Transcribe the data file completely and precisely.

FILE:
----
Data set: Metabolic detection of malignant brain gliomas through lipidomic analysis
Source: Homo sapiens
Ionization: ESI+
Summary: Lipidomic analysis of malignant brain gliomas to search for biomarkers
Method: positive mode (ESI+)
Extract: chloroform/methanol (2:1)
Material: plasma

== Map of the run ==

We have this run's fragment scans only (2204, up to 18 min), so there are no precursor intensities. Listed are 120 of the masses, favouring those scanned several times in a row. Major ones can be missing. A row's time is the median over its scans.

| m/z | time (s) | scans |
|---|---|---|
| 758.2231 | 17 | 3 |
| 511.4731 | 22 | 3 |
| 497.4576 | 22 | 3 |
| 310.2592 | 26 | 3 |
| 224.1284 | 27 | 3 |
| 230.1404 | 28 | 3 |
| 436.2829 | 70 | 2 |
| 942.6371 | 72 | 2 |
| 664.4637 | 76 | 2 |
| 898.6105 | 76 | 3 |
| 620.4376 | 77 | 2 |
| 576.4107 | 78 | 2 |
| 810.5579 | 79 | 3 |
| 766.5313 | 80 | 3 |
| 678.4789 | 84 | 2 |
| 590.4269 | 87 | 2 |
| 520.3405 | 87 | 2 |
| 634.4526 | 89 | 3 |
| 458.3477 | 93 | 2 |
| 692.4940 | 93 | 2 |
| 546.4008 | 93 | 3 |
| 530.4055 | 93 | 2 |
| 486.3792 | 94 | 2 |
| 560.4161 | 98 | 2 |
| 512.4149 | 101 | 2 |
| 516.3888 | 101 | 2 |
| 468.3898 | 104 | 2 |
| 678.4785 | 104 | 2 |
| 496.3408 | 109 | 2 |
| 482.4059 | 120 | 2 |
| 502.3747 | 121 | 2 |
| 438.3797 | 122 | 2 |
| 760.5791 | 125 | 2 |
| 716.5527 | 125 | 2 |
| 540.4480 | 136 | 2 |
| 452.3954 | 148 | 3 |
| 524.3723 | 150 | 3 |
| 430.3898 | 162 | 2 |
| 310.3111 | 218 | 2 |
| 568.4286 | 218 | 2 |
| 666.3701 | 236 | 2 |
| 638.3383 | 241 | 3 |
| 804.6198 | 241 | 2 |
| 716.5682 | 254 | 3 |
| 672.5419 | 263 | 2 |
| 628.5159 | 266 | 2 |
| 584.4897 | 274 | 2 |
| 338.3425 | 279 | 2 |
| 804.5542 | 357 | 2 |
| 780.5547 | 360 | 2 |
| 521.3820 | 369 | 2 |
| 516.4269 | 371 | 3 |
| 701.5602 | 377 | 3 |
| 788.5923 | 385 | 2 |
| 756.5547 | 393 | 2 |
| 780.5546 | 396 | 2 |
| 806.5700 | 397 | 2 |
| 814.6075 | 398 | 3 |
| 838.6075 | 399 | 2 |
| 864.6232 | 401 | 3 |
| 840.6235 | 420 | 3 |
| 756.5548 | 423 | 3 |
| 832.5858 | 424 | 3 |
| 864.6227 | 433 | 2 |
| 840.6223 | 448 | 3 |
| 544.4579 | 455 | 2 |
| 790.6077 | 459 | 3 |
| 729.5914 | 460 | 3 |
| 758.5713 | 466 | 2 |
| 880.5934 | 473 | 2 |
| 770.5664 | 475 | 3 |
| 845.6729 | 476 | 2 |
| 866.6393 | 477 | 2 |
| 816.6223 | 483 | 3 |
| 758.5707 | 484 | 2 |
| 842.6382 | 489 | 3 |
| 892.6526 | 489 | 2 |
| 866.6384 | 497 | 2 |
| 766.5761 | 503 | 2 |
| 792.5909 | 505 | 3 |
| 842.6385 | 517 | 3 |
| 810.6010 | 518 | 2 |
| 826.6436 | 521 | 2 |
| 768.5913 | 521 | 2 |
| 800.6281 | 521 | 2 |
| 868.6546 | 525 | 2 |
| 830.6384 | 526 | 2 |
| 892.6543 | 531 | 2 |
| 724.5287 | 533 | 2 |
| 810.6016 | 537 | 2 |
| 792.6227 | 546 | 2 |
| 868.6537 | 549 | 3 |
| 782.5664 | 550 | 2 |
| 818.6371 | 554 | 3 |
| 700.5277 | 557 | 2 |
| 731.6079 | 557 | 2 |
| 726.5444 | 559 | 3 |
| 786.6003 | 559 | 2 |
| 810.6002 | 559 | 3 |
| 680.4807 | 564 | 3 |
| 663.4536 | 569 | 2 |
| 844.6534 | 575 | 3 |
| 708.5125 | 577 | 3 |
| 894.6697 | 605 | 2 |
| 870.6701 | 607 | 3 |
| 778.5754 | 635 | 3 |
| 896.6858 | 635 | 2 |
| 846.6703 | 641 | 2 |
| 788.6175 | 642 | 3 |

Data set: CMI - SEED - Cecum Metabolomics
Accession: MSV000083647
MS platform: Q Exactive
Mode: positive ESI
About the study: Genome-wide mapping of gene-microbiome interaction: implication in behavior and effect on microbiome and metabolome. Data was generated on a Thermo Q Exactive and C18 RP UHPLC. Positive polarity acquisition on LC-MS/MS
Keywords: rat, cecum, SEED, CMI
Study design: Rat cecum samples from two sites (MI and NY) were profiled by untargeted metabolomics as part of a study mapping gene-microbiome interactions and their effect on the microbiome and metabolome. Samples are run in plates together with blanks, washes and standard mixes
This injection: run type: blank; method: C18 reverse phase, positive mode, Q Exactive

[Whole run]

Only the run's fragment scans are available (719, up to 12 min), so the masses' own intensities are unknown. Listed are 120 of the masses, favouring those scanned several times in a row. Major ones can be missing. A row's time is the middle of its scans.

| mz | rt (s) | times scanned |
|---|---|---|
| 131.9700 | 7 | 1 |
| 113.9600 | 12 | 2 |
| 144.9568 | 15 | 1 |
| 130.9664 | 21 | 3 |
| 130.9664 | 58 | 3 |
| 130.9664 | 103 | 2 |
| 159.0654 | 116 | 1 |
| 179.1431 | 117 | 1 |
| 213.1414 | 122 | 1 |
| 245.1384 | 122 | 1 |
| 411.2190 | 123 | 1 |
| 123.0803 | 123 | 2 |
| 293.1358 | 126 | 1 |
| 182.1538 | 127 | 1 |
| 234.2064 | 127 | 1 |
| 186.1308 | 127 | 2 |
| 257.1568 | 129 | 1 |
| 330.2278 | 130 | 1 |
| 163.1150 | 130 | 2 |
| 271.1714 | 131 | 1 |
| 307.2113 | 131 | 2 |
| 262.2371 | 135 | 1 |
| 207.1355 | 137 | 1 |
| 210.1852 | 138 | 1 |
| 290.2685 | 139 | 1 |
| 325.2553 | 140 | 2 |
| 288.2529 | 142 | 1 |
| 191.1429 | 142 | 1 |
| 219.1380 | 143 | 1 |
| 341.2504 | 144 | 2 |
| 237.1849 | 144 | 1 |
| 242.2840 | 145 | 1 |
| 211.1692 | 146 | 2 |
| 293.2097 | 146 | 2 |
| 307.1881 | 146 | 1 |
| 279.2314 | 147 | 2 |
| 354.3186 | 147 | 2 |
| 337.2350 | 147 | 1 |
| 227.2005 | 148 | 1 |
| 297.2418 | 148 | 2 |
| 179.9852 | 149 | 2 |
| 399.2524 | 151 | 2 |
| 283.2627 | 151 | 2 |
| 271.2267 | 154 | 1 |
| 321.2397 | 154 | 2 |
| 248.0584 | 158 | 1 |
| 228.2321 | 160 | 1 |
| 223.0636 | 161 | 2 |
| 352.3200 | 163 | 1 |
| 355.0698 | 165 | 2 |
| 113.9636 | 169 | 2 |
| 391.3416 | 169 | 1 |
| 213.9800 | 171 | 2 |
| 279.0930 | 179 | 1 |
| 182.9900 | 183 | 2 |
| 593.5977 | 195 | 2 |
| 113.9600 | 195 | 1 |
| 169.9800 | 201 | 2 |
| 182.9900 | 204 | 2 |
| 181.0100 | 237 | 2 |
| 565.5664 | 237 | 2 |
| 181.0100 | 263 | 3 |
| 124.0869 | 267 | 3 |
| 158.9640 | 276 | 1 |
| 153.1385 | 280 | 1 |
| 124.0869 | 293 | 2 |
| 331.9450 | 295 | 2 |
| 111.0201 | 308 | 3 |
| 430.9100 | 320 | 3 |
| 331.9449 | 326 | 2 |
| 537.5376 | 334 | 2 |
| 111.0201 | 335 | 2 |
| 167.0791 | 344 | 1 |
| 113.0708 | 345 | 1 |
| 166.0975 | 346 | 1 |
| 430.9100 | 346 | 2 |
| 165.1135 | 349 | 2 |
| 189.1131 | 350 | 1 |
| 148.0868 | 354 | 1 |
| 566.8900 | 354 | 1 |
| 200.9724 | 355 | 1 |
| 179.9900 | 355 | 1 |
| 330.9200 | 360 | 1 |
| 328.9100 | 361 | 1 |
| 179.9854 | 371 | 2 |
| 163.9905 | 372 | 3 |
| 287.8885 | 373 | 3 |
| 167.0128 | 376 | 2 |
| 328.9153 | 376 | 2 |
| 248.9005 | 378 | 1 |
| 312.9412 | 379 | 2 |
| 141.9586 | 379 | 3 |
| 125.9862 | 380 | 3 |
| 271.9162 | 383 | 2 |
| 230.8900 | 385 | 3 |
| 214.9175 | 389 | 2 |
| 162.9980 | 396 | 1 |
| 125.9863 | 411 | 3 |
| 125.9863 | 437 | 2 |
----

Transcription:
Data set: Metabolic detection of malignant brain gliomas through lipidomic analysis
Source: Homo sapiens
Ionization: ESI+
Summary: Lipidomic analysis of malignant brain gliomas to search for biomarkers
Method: positive mode (ESI+)
Extract: chloroform/methanol (2:1)
Material: plasma

== Map of the run ==

We have this run's fragment scans only (2204, up to 18 min), so there are no precursor intensities. Listed are 120 of the masses, favouring those scanned several times in a row. Major ones can be missing. A row's time is the median over its scans.

| m/z | time (s) | scans |
|---|---|---|
| 758.2231 | 17 | 3 |
| 511.4731 | 22 | 3 |
| 497.4576 | 22 | 3 |
| 310.2592 | 26 | 3 |
| 224.1284 | 27 | 3 |
| 230.1404 | 28 | 3 |
| 436.2829 | 70 | 2 |
| 942.6371 | 72 | 2 |
| 664.4637 | 76 | 2 |
| 898.6105 | 76 | 3 |
| 620.4376 | 77 | 2 |
| 576.4107 | 78 | 2 |
| 810.5579 | 79 | 3 |
| 766.5313 | 80 | 3 |
| 678.4789 | 84 | 2 |
| 590.4269 | 87 | 2 |
| 520.3405 | 87 | 2 |
| 634.4526 | 89 | 3 |
| 458.3477 | 93 | 2 |
| 692.4940 | 93 | 2 |
| 546.4008 | 93 | 3 |
| 530.4055 | 93 | 2 |
| 486.3792 | 94 | 2 |
| 560.4161 | 98 | 2 |
| 512.4149 | 101 | 2 |
| 516.3888 | 101 | 2 |
| 468.3898 | 104 | 2 |
| 678.4785 | 104 | 2 |
| 496.3408 | 109 | 2 |
| 482.4059 | 120 | 2 |
| 502.3747 | 121 | 2 |
| 438.3797 | 122 | 2 |
| 760.5791 | 125 | 2 |
| 716.5527 | 125 | 2 |
| 540.4480 | 136 | 2 |
| 452.3954 | 148 | 3 |
| 524.3723 | 150 | 3 |
| 430.3898 | 162 | 2 |
| 310.3111 | 218 | 2 |
| 568.4286 | 218 | 2 |
| 666.3701 | 236 | 2 |
| 638.3383 | 241 | 3 |
| 804.6198 | 241 | 2 |
| 716.5682 | 254 | 3 |
| 672.5419 | 263 | 2 |
| 628.5159 | 266 | 2 |
| 584.4897 | 274 | 2 |
| 338.3425 | 279 | 2 |
| 804.5542 | 357 | 2 |
| 780.5547 | 360 | 2 |
| 521.3820 | 369 | 2 |
| 516.4269 | 371 | 3 |
| 701.5602 | 377 | 3 |
| 788.5923 | 385 | 2 |
| 756.5547 | 393 | 2 |
| 780.5546 | 396 | 2 |
| 806.5700 | 397 | 2 |
| 814.6075 | 398 | 3 |
| 838.6075 | 399 | 2 |
| 864.6232 | 401 | 3 |
| 840.6235 | 420 | 3 |
| 756.5548 | 423 | 3 |
| 832.5858 | 424 | 3 |
| 864.6227 | 433 | 2 |
| 840.6223 | 448 | 3 |
| 544.4579 | 455 | 2 |
| 790.6077 | 459 | 3 |
| 729.5914 | 460 | 3 |
| 758.5713 | 466 | 2 |
| 880.5934 | 473 | 2 |
| 770.5664 | 475 | 3 |
| 845.6729 | 476 | 2 |
| 866.6393 | 477 | 2 |
| 816.6223 | 483 | 3 |
| 758.5707 | 484 | 2 |
| 842.6382 | 489 | 3 |
| 892.6526 | 489 | 2 |
| 866.6384 | 497 | 2 |
| 766.5761 | 503 | 2 |
| 792.5909 | 505 | 3 |
| 842.6385 | 517 | 3 |
| 810.6010 | 518 | 2 |
| 826.6436 | 521 | 2 |
| 768.5913 | 521 | 2 |
| 800.6281 | 521 | 2 |
| 868.6546 | 525 | 2 |
| 830.6384 | 526 | 2 |
| 892.6543 | 531 | 2 |
| 724.5287 | 533 | 2 |
| 810.6016 | 537 | 2 |
| 792.6227 | 546 | 2 |
| 868.6537 | 549 | 3 |
| 782.5664 | 550 | 2 |
| 818.6371 | 554 | 3 |
| 700.5277 | 557 | 2 |
| 731.6079 | 557 | 2 |
| 726.5444 | 559 | 3 |
| 786.6003 | 559 | 2 |
| 810.6002 | 559 | 3 |
| 680.4807 | 564 | 3 |
| 663.4536 | 569 | 2 |
| 844.6534 | 575 | 3 |
| 708.5125 | 577 | 3 |
| 894.6697 | 605 | 2 |
| 870.6701 | 607 | 3 |
| 778.5754 | 635 | 3 |
| 896.6858 | 635 | 2 |
| 846.6703 | 641 | 2 |
| 788.6175 | 642 | 3 |

Data set: CMI - SEED - Cecum Metabolomics
Accession: MSV000083647
MS platform: Q Exactive
Mode: positive ESI
About the study: Genome-wide mapping of gene-microbiome interaction: implication in behavior and effect on microbiome and metabolome. Data was generated on a Thermo Q Exactive and C18 RP UHPLC. Positive polarity acquisition on LC-MS/MS
Keywords: rat, cecum, SEED, CMI
Study design: Rat cecum samples from two sites (MI and NY) were profiled by untargeted metabolomics as part of a study mapping gene-microbiome interactions and their effect on the microbiome and metabolome. Samples are run in plates together with blanks, washes and standard mixes
This injection: run type: blank; method: C18 reverse phase, positive mode, Q Exactive

[Whole run]

Only the run's fragment scans are available (719, up to 12 min), so the masses' own intensities are unknown. Listed are 120 of the masses, favouring those scanned several times in a row. Major ones can be missing. A row's time is the middle of its scans.

| mz | rt (s) | times scanned |
|---|---|---|
| 131.9700 | 7 | 1 |
| 113.9600 | 12 | 2 |
| 144.9568 | 15 | 1 |
| 130.9664 | 21 | 3 |
| 130.9664 | 58 | 3 |
| 130.9664 | 103 | 2 |
| 159.0654 | 116 | 1 |
| 179.1431 | 117 | 1 |
| 213.1414 | 122 | 1 |
| 245.1384 | 122 | 1 |
| 411.2190 | 123 | 1 |
| 123.0803 | 123 | 2 |
| 293.1358 | 126 | 1 |
| 182.1538 | 127 | 1 |
| 234.2064 | 127 | 1 |
| 186.1308 | 127 | 2 |
| 257.1568 | 129 | 1 |
| 330.2278 | 130 | 1 |
| 163.1150 | 130 | 2 |
| 271.1714 | 131 | 1 |
| 307.2113 | 131 | 2 |
| 262.2371 | 135 | 1 |
| 207.1355 | 137 | 1 |
| 210.1852 | 138 | 1 |
| 290.2685 | 139 | 1 |
| 325.2553 | 140 | 2 |
| 288.2529 | 142 | 1 |
| 191.1429 | 142 | 1 |
| 219.1380 | 143 | 1 |
| 341.2504 | 144 | 2 |
| 237.1849 | 144 | 1 |
| 242.2840 | 145 | 1 |
| 211.1692 | 146 | 2 |
| 293.2097 | 146 | 2 |
| 307.1881 | 146 | 1 |
| 279.2314 | 147 | 2 |
| 354.3186 | 147 | 2 |
| 337.2350 | 147 | 1 |
| 227.2005 | 148 | 1 |
| 297.2418 | 148 | 2 |
| 179.9852 | 149 | 2 |
| 399.2524 | 151 | 2 |
| 283.2627 | 151 | 2 |
| 271.2267 | 154 | 1 |
| 321.2397 | 154 | 2 |
| 248.0584 | 158 | 1 |
| 228.2321 | 160 | 1 |
| 223.0636 | 161 | 2 |
| 352.3200 | 163 | 1 |
| 355.0698 | 165 | 2 |
| 113.9636 | 169 | 2 |
| 391.3416 | 169 | 1 |
| 213.9800 | 171 | 2 |
| 279.0930 | 179 | 1 |
| 182.9900 | 183 | 2 |
| 593.5977 | 195 | 2 |
| 113.9600 | 195 | 1 |
| 169.9800 | 201 | 2 |
| 182.9900 | 204 | 2 |
| 181.0100 | 237 | 2 |
| 565.5664 | 237 | 2 |
| 181.0100 | 263 | 3 |
| 124.0869 | 267 | 3 |
| 158.9640 | 276 | 1 |
| 153.1385 | 280 | 1 |
| 124.0869 | 293 | 2 |
| 331.9450 | 295 | 2 |
| 111.0201 | 308 | 3 |
| 430.9100 | 320 | 3 |
| 331.9449 | 326 | 2 |
| 537.5376 | 334 | 2 |
| 111.0201 | 335 | 2 |
| 167.0791 | 344 | 1 |
| 113.0708 | 345 | 1 |
| 166.0975 | 346 | 1 |
| 430.9100 | 346 | 2 |
| 165.1135 | 349 | 2 |
| 189.1131 | 350 | 1 |
| 148.0868 | 354 | 1 |
| 566.8900 | 354 | 1 |
| 200.9724 | 355 | 1 |
| 179.9900 | 355 | 1 |
| 330.9200 | 360 | 1 |
| 328.9100 | 361 | 1 |
| 179.9854 | 371 | 2 |
| 163.9905 | 372 | 3 |
| 287.8885 | 373 | 3 |
| 167.0128 | 376 | 2 |
| 328.9153 | 376 | 2 |
| 248.9005 | 378 | 1 |
| 312.9412 | 379 | 2 |
| 141.9586 | 379 | 3 |
| 125.9862 | 380 | 3 |
| 271.9162 | 383 | 2 |
| 230.8900 | 385 | 3 |
| 214.9175 | 389 | 2 |
| 162.9980 | 396 | 1 |
| 125.9863 | 411 | 3 |
| 125.9863 | 437 | 2 |